Drones are stingless male bees. They are the future fathers of the bee colony. They have larger eyes and antennae than the females. These help them succeed in their only task – locating and mating with the queen during flight.
The swiftest drones will catch and mate with the Queen, but their life is short. After mating, they will float back to earth and be dead by the time they reach the ground. Usually, there are only a few hundred drones in a hive and they may be evicted at the beginning of winter or when a shortage of food occurs.
Royal Jelly is a special substance that is the primary source of nutrition for larva and what causes some to grow into Queen Bees. It is a milky substance made of digested pollen and honey mixed with a chemical secreted from a gland in the bee’s head.
It is often used as a fertility stimulant and dietary supplement and contains high levels of many forms of vitamin B. Hives only produce a small amount of Royal Jelly and that is why it is sold at a premium price.
Raising a Queen Normally the colony only Contains one queen. Without her, the colony would cease to exist because the workers die of old age and no new generation of bees is developed.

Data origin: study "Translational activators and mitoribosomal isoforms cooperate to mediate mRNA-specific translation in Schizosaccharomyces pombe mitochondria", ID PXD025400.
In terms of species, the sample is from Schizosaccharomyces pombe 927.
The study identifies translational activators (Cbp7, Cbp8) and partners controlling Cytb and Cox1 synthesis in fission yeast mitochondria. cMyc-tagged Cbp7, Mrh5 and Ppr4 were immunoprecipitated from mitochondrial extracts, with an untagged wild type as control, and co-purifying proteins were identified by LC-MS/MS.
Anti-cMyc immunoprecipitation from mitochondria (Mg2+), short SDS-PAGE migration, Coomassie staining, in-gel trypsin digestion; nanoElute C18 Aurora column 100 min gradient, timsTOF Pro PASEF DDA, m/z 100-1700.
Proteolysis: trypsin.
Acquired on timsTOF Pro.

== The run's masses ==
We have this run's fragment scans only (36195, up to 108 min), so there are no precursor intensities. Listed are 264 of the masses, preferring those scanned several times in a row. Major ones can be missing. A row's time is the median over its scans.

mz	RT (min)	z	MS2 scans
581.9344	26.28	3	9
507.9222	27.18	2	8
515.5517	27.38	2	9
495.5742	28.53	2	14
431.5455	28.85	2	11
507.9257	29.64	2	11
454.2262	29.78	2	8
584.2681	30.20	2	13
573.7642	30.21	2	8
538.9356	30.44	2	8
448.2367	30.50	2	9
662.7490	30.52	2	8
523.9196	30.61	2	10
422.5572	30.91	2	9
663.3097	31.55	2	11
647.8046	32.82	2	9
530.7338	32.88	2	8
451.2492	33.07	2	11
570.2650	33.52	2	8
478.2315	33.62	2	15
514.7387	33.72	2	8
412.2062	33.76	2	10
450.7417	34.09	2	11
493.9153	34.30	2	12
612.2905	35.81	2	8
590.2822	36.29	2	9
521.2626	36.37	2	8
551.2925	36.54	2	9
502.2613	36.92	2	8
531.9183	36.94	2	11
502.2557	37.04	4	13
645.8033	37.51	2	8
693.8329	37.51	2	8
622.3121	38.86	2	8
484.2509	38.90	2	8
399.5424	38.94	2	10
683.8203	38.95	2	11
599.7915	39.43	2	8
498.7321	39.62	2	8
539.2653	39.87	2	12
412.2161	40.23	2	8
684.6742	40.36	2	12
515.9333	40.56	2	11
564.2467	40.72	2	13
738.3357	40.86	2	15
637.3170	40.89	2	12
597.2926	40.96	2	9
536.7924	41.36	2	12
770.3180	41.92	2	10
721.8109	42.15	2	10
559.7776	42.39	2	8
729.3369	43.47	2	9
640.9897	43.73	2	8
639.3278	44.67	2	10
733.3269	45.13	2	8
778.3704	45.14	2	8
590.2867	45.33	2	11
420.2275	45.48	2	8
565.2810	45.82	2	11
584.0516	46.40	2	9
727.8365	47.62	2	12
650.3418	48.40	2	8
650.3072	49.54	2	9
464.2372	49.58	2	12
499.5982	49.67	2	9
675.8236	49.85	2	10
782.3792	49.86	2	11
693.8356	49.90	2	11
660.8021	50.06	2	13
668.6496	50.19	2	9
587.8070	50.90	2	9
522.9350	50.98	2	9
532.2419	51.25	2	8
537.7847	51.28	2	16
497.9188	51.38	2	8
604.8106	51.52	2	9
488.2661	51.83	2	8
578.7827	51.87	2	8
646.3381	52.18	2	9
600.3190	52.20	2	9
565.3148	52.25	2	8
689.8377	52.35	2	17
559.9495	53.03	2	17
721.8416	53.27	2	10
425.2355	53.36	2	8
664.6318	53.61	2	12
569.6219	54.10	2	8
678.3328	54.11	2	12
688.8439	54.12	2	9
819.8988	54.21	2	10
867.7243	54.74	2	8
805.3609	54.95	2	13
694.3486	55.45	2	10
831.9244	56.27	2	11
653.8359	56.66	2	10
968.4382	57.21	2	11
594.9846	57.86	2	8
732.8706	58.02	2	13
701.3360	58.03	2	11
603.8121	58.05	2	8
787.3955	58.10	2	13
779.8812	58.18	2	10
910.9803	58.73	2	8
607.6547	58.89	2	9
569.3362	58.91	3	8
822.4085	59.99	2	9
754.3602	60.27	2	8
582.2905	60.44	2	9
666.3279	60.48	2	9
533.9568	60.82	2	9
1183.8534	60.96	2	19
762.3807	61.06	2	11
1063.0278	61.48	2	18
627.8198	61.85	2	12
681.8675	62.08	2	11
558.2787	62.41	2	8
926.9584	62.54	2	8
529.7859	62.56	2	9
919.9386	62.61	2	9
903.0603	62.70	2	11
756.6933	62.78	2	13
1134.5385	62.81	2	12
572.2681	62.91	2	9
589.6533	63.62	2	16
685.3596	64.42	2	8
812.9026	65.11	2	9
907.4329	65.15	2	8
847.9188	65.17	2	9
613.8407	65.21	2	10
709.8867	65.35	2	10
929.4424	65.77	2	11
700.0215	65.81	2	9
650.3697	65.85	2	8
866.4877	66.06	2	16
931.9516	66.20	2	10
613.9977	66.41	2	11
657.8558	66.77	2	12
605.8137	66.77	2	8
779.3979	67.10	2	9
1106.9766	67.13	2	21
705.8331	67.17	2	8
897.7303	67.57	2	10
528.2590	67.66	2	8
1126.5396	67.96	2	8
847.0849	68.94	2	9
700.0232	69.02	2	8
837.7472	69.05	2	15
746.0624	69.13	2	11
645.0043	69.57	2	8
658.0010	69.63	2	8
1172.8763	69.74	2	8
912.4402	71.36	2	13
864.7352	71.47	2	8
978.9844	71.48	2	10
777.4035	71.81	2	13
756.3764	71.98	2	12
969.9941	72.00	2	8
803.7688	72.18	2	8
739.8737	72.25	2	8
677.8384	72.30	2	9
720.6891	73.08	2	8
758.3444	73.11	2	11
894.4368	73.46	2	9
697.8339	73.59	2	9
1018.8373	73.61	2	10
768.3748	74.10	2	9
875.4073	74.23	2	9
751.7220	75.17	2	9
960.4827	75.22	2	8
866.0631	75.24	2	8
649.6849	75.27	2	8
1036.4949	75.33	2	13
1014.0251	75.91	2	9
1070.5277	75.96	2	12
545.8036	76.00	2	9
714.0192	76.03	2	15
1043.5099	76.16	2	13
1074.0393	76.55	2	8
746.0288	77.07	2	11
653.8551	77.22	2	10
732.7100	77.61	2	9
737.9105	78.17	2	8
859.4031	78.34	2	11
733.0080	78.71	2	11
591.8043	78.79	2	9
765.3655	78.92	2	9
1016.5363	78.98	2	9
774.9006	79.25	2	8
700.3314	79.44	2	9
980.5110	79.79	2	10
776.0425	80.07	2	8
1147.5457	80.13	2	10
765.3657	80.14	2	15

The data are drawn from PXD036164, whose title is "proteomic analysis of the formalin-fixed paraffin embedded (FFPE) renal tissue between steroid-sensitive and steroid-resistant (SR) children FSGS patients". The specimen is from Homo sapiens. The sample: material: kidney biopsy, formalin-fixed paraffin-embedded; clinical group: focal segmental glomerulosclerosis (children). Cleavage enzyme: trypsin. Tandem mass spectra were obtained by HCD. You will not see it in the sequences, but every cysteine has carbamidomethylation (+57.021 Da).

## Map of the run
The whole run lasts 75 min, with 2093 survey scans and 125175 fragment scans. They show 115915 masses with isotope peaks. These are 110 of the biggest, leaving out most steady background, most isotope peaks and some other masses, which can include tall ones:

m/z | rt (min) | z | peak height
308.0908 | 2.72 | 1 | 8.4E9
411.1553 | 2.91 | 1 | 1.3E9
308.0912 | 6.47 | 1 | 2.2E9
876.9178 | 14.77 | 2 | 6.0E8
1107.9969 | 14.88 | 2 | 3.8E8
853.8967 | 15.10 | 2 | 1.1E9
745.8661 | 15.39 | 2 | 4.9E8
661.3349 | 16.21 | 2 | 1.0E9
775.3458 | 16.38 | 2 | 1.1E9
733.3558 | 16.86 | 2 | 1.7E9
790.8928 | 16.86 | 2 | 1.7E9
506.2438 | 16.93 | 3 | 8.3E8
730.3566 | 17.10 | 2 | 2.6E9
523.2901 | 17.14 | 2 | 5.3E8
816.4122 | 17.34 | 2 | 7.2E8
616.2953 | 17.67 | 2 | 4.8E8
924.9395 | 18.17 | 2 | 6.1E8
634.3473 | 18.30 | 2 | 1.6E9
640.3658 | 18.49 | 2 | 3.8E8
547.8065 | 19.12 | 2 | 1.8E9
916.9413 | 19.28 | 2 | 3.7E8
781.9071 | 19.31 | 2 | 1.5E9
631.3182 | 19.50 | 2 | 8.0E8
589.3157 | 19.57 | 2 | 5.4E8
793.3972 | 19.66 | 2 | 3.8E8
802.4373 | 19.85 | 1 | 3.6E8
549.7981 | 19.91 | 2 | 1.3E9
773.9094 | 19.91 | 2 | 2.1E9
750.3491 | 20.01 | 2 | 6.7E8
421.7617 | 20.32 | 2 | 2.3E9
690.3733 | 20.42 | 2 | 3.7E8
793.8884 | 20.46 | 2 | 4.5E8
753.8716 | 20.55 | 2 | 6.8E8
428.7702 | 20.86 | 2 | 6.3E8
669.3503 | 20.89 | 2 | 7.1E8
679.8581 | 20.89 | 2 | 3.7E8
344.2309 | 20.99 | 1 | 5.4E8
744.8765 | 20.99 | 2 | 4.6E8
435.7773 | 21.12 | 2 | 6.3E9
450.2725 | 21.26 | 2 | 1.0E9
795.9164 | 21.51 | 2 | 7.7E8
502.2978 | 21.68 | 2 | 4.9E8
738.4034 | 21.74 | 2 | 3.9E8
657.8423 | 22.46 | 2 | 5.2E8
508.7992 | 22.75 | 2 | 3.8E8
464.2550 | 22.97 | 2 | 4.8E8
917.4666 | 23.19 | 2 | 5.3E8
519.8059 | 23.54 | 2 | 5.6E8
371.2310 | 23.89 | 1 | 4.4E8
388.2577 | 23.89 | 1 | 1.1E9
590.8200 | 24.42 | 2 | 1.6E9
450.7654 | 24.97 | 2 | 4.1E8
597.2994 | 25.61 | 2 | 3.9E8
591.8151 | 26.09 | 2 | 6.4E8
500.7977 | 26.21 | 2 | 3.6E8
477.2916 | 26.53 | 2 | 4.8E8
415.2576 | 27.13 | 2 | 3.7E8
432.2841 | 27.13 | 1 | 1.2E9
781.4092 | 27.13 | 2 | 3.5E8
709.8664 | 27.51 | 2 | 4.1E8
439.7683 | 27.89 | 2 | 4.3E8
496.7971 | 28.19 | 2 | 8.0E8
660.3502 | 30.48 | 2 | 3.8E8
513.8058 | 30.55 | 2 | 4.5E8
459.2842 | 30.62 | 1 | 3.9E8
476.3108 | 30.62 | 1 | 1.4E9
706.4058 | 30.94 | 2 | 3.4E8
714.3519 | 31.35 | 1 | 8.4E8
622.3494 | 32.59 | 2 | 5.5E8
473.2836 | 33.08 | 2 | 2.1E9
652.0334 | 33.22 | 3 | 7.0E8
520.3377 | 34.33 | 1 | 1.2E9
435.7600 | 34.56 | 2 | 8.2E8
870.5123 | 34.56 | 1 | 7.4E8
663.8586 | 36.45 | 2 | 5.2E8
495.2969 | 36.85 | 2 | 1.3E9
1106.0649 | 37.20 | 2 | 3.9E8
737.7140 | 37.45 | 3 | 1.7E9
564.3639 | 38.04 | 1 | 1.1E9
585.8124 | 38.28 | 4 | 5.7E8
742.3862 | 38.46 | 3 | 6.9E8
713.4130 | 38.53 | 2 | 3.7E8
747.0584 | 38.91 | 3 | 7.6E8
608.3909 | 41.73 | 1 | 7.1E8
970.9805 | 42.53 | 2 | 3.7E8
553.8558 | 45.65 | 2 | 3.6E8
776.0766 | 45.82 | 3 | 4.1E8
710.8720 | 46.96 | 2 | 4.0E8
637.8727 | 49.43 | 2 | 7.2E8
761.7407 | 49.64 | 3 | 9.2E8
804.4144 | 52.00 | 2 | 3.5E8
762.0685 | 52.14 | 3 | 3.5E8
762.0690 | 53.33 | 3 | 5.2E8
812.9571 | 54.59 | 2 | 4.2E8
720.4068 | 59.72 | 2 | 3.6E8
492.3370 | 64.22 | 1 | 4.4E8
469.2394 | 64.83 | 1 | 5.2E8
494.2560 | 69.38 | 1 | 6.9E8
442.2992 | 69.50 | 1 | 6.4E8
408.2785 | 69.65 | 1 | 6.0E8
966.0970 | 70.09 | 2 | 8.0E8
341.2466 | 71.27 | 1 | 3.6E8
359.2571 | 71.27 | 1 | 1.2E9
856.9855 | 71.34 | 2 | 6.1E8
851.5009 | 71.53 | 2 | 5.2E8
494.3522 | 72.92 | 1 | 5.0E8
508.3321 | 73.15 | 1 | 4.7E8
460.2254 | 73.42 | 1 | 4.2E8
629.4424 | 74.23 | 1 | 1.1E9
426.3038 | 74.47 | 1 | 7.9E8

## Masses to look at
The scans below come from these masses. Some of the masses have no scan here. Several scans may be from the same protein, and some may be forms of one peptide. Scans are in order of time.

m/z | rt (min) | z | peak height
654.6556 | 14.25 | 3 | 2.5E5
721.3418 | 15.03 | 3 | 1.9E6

The bee’s sense when the existing queen is going to leave the nest (swarm). The bees build several queen cells that are larger than a normal cell and the existing queen lays eggs into these. The larva in these cells is only fed Royal Jelly and as a result, a queen develops instead of a worker. Scientists have tried to discover what food materials are in Royal Jelly but no one as yet has managed it.
About four days after hatching, a queen larva will be large enough to fill most of the cell. Workers then cap the cell and the larva spin a cocoon around itself and change into a pupa. Only 16 days after the egg was laid, a new adult queen emerges. The new queen immediately searches for other queen cells.
When she finds them, she chews a small hole in the wall of each one, and stings and kills them. If two queens come out of their cells at the same time, they fight until one is killed.